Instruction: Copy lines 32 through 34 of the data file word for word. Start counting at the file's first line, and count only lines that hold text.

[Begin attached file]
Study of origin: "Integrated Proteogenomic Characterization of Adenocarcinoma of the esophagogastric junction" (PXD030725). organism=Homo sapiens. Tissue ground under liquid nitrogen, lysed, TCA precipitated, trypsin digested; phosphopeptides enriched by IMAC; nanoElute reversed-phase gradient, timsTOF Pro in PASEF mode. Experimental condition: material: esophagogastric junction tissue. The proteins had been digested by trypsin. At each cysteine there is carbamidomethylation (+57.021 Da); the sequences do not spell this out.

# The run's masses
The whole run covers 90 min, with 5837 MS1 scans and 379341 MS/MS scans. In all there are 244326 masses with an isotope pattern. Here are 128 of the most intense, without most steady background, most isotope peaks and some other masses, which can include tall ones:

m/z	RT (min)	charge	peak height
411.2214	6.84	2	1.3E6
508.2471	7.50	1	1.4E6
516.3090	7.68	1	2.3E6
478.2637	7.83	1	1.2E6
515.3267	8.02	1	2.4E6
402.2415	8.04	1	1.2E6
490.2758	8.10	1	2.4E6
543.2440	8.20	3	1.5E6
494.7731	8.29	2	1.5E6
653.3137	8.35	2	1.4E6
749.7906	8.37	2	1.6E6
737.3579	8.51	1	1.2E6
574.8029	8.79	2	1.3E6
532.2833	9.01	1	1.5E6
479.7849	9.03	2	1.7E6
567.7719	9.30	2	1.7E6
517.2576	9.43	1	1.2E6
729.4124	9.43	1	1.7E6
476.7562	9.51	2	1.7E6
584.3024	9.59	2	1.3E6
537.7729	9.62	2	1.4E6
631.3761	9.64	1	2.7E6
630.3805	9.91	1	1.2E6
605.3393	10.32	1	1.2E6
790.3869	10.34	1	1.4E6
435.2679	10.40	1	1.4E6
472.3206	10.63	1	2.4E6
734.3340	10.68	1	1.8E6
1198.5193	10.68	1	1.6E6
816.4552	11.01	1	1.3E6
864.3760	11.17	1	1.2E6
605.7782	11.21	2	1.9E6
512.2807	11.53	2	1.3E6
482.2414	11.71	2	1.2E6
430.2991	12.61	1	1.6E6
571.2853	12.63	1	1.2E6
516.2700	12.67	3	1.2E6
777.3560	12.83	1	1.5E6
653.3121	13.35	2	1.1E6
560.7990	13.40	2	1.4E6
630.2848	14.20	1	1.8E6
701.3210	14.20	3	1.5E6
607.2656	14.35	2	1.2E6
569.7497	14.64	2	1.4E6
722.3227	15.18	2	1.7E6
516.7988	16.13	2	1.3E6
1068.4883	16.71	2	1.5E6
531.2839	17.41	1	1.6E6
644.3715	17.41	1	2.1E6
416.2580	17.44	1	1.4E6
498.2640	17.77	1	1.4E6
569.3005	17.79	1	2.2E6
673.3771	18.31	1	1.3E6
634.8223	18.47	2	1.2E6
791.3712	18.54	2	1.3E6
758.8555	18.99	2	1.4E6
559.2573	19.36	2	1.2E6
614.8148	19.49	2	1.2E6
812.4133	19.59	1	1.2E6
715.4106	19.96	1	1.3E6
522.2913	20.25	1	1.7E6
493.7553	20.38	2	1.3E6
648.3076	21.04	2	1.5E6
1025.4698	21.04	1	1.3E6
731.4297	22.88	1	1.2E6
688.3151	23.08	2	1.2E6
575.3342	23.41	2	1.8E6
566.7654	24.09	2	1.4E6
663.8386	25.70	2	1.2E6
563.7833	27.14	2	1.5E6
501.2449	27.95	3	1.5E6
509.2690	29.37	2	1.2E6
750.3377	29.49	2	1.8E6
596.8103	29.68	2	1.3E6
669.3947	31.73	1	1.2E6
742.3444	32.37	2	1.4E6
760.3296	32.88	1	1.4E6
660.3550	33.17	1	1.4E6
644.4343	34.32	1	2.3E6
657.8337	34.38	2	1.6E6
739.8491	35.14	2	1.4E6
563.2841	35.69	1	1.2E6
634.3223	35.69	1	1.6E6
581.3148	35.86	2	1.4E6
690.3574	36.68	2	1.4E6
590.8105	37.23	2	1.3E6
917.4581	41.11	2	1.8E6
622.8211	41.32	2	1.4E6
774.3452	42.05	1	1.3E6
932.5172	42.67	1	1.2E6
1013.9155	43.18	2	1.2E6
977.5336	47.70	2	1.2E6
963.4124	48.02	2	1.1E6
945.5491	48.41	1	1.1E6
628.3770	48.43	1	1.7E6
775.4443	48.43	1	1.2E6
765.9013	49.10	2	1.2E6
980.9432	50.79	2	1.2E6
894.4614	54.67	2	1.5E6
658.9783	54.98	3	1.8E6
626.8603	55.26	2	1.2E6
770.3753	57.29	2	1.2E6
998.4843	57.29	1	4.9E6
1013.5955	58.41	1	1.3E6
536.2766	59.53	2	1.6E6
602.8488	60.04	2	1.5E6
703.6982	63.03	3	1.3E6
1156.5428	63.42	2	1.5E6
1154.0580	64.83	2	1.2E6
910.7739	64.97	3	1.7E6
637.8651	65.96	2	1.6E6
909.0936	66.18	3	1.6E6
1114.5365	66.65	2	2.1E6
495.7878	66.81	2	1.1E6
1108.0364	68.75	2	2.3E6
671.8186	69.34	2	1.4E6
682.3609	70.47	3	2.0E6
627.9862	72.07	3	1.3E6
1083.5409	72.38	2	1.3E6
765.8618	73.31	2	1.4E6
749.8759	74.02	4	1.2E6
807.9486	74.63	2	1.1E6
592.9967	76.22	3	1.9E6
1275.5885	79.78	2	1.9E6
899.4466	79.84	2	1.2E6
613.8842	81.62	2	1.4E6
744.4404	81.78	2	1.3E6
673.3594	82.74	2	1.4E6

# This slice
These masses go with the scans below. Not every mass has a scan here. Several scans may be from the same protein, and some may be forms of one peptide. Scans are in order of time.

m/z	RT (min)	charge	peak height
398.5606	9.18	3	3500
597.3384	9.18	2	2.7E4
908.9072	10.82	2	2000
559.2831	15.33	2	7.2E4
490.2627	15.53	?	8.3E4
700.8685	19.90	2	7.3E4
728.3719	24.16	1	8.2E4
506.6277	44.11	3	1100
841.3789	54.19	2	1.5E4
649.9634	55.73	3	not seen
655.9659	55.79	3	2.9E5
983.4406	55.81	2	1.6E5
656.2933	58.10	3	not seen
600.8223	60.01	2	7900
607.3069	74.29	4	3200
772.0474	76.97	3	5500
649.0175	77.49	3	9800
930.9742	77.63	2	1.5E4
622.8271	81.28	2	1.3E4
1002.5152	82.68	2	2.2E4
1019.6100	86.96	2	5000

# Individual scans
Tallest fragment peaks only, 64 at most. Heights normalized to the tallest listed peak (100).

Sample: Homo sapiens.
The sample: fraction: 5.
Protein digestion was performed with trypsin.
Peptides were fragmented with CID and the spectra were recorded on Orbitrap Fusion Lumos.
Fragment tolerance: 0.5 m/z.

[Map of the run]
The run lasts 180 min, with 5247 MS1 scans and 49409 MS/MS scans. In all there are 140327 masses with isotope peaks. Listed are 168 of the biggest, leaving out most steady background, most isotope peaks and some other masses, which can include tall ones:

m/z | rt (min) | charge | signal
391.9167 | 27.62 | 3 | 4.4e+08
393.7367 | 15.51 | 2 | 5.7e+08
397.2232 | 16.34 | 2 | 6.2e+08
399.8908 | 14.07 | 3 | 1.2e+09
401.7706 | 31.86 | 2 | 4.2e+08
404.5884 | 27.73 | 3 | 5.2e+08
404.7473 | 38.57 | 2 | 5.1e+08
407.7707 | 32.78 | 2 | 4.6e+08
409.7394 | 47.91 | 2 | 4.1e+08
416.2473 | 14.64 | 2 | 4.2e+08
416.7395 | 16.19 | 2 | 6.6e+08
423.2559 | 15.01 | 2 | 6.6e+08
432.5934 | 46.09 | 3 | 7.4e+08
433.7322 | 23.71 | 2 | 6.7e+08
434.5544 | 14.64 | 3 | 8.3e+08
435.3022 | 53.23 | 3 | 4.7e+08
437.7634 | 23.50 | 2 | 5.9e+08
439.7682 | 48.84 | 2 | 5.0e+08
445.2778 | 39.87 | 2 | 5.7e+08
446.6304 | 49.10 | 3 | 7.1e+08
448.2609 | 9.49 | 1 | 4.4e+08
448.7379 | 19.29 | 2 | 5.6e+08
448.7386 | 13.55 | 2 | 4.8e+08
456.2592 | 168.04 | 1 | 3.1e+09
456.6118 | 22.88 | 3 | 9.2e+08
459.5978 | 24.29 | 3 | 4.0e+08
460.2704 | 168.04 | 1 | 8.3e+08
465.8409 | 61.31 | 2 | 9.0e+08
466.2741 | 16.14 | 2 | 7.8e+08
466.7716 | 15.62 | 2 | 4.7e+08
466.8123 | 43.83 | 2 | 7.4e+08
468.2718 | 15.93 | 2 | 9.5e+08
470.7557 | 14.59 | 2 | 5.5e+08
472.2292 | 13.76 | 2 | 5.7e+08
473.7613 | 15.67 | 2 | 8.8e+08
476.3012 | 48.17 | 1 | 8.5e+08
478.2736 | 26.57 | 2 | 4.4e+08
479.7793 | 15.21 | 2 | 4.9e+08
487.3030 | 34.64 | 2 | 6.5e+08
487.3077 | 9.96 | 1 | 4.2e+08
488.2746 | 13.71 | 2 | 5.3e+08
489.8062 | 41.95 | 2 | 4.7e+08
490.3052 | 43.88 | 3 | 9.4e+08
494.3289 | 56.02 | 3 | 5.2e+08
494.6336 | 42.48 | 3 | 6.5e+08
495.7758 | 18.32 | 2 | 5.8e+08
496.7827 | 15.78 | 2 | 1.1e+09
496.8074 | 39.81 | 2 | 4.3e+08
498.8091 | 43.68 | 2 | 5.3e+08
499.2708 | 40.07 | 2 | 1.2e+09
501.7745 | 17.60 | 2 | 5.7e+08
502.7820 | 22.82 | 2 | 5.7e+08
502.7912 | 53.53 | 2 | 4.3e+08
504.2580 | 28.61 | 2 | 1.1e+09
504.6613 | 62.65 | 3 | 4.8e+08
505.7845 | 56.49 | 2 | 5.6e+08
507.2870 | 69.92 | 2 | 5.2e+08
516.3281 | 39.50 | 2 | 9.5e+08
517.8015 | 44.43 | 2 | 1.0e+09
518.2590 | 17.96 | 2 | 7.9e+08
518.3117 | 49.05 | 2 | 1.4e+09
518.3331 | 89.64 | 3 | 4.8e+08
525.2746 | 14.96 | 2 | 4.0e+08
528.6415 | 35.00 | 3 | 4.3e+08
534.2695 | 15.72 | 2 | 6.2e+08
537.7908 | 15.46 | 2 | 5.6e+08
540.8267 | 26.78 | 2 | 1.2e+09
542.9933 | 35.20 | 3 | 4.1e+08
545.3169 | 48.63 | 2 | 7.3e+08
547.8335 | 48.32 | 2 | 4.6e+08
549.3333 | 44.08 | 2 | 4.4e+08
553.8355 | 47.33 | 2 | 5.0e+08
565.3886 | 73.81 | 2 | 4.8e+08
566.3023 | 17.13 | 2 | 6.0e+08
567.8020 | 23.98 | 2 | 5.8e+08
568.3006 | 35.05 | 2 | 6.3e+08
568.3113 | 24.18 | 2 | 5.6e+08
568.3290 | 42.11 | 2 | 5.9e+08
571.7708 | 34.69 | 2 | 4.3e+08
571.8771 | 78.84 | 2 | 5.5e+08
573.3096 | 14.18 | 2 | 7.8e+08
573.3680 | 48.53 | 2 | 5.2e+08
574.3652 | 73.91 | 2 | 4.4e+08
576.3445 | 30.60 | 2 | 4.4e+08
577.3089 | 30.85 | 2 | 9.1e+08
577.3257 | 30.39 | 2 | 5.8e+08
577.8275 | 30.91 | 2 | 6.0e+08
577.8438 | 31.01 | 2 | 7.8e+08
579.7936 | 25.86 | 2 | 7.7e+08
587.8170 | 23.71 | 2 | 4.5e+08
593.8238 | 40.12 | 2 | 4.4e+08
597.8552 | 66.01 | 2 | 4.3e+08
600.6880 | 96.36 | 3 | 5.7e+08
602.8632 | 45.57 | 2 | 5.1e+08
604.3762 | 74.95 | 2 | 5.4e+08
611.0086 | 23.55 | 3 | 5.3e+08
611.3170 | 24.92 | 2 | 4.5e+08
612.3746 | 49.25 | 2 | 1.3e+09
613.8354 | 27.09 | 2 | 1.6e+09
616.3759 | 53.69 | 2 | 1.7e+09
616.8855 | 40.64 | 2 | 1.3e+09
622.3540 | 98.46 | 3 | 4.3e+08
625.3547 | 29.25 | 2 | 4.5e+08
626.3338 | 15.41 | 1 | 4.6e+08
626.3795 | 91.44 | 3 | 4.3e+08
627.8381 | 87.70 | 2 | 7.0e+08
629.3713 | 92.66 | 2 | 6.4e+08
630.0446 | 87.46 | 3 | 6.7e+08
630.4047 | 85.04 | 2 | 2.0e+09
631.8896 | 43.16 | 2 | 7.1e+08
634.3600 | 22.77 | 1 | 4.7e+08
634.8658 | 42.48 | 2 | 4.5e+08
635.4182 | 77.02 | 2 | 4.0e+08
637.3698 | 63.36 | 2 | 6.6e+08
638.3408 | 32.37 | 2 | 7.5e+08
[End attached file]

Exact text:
734.3340	10.68	1	1.8E6
1198.5193	10.68	1	1.6E6
816.4552	11.01	1	1.3E6